name of a CDE action, or an asterisk (*) representing a wild‐
		 card.	A  fully  qualified  CDE action is specified using the
		 action name and four additional  semicolon-separated  fields.
		 These	fields	can  be empty but the semicolons are required.
		 The fields in a CDE action are as follows:

			     Specifies the argument class (for	example,  FILE
			     or	 SESSION.)   Corresponds  to ARG_CLASS for CDE

			     Specifies the data type for the argument.	Corre‐
			     sponds to ARG_TYPE for CDE actions.

			     Specifies	the  read  or write mode for the argu‐
			     ment. Corresponds to ARG_MODE for CDE actions.

			     Specifies the number of arguments that the action
			     can  accept.  Corresponds	to  ARG_COUNT  for CDE

		 An optional list of semicolon-separated (;)  key-value	 pairs
		 that  describe the security attributes to apply to the object
		 upon execution. Zero or more keys may be specified. The  list
		 of  valid  key words depends on the policy enforced. The fol‐
		 lowing key words are valid: euid, uid, egid, gid, privs,  and

		 euid and uid contain a single user name or a numeric user ID.
		 Commands designated with euid	run  with  the	effective  UID
		 indicated,  which  is similar to setting the setuid bit on an
		 executable file. Commands designated with uid run  with  both
		 the  real and effective UIDs.	Setting uid may be more appro‐
		 priate than setting the euid on privileged shell scripts.

		 egid and gid contain a single group name or a	numeric	 group
		 ID.  Commands designated with egid run with the effective GID
		 indicated, which is similar to setting the setgid  bit	 on  a
		 file. Commands designated with gid run with both the real and
		 effective GIDs.  Setting gid may  be  more  appropriate  than
		 setting guid on privileged shell scripts.

		 privs	contains  a  privilege	set which will be added to the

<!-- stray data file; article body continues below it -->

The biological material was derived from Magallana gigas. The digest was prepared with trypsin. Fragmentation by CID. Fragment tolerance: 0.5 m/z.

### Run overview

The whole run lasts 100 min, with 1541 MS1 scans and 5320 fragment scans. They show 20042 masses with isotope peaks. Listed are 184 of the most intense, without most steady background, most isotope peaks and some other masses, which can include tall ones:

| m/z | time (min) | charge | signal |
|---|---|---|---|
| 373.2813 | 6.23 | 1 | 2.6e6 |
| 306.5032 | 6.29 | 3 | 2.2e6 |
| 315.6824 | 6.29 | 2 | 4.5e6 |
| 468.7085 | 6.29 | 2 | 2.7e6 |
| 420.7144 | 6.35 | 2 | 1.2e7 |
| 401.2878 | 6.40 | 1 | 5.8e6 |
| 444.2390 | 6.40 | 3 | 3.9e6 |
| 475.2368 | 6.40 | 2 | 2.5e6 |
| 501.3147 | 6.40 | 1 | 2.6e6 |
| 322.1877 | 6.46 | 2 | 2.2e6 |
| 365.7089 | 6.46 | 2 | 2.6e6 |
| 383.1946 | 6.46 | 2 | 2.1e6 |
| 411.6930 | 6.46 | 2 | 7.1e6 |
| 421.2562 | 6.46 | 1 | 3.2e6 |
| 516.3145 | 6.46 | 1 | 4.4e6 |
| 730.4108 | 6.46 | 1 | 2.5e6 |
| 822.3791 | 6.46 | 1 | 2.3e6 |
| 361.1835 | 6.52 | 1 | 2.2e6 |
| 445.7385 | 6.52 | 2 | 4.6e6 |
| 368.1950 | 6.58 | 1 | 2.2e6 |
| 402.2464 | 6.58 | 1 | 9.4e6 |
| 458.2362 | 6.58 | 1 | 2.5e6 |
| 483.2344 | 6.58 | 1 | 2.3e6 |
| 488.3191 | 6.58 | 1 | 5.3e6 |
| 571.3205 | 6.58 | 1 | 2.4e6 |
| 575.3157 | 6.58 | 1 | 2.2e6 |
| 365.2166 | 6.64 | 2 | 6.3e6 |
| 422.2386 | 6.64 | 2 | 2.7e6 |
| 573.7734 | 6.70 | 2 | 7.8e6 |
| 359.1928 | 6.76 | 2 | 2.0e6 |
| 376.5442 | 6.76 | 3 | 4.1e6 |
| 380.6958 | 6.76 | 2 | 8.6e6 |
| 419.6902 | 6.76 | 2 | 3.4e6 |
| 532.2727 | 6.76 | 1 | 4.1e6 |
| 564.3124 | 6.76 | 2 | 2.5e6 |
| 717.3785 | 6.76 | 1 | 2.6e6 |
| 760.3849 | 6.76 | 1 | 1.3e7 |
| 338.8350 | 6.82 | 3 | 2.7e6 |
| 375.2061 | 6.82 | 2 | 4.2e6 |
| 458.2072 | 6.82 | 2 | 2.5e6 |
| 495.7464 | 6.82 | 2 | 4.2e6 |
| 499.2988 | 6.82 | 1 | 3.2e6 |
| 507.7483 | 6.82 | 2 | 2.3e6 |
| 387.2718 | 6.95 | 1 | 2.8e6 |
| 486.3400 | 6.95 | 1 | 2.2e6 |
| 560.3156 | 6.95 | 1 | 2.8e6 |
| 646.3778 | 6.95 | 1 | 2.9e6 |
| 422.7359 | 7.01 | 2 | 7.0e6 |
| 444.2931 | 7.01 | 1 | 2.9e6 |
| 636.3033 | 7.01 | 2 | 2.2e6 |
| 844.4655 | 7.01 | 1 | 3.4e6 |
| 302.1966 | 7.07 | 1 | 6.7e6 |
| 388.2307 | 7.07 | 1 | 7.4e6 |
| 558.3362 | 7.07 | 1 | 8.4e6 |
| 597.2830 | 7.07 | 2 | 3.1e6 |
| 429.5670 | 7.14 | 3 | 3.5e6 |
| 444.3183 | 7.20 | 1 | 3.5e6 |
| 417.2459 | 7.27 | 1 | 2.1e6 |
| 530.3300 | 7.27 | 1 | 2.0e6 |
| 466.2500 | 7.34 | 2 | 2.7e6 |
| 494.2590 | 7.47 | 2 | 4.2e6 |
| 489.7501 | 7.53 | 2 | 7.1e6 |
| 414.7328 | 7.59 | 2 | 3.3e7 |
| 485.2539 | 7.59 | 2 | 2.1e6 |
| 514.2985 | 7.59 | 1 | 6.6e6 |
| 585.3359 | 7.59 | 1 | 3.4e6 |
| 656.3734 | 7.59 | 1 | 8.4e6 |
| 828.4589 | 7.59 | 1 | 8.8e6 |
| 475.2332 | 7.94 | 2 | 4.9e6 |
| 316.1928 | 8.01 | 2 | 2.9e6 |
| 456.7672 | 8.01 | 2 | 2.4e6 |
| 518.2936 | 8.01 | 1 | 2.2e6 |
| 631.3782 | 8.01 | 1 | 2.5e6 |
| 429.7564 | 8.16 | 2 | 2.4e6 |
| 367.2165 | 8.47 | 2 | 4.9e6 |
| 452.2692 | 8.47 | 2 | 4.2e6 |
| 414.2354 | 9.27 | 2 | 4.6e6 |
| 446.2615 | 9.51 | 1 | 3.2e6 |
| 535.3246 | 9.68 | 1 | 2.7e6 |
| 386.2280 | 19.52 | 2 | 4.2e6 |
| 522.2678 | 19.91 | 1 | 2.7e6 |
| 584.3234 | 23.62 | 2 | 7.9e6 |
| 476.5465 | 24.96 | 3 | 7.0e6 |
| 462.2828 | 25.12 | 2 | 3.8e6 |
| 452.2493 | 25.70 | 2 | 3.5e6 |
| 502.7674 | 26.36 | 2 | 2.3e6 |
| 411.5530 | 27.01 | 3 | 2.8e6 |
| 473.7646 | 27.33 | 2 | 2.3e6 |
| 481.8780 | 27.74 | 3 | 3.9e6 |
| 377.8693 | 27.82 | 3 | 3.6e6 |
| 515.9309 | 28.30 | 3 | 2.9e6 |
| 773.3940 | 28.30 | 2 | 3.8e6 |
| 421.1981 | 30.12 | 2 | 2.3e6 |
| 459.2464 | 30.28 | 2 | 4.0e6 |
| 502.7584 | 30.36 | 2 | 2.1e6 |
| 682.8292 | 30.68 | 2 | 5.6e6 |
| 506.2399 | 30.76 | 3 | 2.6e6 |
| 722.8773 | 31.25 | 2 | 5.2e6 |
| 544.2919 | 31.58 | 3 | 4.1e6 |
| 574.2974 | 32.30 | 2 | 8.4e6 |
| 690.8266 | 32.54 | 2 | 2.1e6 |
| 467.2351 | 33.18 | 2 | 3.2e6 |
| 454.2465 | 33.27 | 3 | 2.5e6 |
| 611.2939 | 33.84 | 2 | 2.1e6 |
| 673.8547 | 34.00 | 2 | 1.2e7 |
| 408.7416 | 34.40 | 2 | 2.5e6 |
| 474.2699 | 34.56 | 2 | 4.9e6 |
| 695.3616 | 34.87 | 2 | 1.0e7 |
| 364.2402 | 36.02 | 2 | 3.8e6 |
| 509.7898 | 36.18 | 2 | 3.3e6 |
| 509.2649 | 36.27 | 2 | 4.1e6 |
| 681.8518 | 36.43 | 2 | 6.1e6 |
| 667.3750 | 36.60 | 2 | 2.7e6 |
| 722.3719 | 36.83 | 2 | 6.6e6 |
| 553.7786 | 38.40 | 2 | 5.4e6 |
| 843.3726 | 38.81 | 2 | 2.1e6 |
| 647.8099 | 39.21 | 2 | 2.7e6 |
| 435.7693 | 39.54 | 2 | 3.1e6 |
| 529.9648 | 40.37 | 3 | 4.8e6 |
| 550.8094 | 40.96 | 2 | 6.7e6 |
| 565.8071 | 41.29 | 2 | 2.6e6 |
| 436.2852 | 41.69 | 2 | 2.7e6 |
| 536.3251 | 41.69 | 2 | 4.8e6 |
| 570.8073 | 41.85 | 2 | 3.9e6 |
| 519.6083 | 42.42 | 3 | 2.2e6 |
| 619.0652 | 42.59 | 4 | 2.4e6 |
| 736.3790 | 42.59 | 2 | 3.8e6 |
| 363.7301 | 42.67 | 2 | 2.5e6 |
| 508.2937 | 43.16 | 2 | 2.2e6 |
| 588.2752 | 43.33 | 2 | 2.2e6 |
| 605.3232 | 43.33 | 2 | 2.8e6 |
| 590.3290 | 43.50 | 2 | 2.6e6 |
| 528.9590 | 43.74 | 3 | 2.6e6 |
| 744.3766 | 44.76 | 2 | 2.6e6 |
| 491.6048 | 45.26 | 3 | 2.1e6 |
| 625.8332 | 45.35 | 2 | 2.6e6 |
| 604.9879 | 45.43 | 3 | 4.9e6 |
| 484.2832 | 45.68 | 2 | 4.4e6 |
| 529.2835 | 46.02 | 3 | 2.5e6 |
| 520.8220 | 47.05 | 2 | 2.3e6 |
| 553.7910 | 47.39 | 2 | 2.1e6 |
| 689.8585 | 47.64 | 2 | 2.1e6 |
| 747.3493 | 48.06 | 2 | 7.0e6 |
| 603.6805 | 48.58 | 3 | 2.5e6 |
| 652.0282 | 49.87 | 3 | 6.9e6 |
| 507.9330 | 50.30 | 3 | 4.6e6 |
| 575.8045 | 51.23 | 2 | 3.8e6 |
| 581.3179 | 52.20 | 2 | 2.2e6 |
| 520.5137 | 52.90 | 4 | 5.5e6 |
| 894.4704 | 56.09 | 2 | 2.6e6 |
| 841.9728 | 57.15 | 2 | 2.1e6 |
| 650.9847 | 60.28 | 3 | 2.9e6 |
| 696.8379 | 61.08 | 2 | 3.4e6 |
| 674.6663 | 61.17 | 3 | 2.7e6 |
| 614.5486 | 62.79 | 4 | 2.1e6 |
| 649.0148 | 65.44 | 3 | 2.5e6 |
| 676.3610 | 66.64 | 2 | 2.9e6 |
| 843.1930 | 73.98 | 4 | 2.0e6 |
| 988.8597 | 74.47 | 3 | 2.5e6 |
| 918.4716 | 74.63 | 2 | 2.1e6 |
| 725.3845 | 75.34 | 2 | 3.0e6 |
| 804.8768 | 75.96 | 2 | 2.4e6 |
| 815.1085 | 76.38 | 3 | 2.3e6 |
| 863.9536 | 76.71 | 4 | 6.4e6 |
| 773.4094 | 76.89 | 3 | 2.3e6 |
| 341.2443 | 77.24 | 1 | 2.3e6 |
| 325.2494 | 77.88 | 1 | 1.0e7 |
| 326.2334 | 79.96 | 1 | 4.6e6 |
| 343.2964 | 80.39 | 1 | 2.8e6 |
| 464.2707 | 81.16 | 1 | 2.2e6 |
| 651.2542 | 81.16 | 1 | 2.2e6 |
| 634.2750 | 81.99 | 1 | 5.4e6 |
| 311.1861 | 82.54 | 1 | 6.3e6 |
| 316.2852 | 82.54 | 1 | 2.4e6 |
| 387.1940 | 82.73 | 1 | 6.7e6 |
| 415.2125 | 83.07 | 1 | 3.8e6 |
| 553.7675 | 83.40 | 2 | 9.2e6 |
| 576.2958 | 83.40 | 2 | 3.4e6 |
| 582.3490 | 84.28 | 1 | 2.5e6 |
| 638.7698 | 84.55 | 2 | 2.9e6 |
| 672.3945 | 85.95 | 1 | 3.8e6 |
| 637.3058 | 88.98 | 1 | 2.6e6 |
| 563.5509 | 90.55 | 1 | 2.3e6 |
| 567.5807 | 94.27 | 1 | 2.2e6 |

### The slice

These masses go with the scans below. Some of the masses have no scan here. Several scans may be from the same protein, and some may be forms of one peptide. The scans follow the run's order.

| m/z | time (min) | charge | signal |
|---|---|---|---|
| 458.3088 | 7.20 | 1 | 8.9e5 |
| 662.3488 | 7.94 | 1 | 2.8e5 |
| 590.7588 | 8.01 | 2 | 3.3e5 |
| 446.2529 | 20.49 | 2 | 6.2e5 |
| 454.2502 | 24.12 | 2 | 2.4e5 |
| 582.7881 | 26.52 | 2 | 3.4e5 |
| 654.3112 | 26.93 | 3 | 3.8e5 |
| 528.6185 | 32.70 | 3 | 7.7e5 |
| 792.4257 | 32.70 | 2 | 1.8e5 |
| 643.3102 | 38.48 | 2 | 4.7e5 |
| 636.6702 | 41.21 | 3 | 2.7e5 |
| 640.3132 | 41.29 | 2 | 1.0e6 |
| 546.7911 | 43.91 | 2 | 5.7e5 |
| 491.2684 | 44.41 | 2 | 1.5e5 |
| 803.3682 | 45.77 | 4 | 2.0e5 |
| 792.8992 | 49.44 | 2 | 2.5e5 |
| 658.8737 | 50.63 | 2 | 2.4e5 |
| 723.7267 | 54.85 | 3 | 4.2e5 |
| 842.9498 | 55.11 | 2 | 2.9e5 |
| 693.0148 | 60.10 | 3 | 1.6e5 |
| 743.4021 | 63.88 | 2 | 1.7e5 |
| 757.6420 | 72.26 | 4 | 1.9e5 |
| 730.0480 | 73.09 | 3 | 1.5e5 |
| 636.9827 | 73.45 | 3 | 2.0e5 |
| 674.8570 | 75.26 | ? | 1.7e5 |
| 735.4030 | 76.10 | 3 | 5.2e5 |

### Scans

inheritable set prior to running the command.

		 limitprivs contains a privilege set which will be assigned to
		 the limit set prior to running the command.

		 privs and limitprivs are only valid for the solaris policy.

       Example 1 Using Effective User ID

       The  following  example	shows the audit command specified in the Audit
       Control profile to execute with an effective user ID of root (0):

	 Audit Control:suser:cmd:::/usr/sbin/audit:euid=0




       See attributes(5) for descriptions of the following attributes:

       │Availibility	    │ SUNWcsr	      │
       │Interface Stability │ See below.      │

       The command-line syntax is Committed. The output is Uncommitted.

       When deciding which authorization source to use (see DESCRIPTION), keep
       in mind that NIS+ provides stronger authentication than NIS.

       Because	the  list  of  legal  keys  is likely to expand, any code that
       parses this database must be written to ignore unknown key-value	 pairs
       without	error.	When any new keywords are created, the names should be
       prefixed with a unique string, such as the company's stock  symbol,  to
       avoid potential naming conflicts.

       The following characters are used in describing the database format and
       must be escaped with a backslash if used as data: colon (:),  semicolon
       (;), equals (=), and backslash (\fR).

       auths(1),   dtaction(1),	 profiles(1),  roles(1),  sh(1),  makedbm(1M),
       getauthattr(3SECDB), getauusernam(3BSM),	 getexecattr(3SECDB),  getpro‐
       fattr(3SECDB),  getuserattr(3SECDB),  kva_match(3SECDB),	 auth_attr(4),
       prof_attr(4), user_attr(4), attributes(5), privileges(5)

				 Mar 30, 2006			  EXEC_ATTR(4)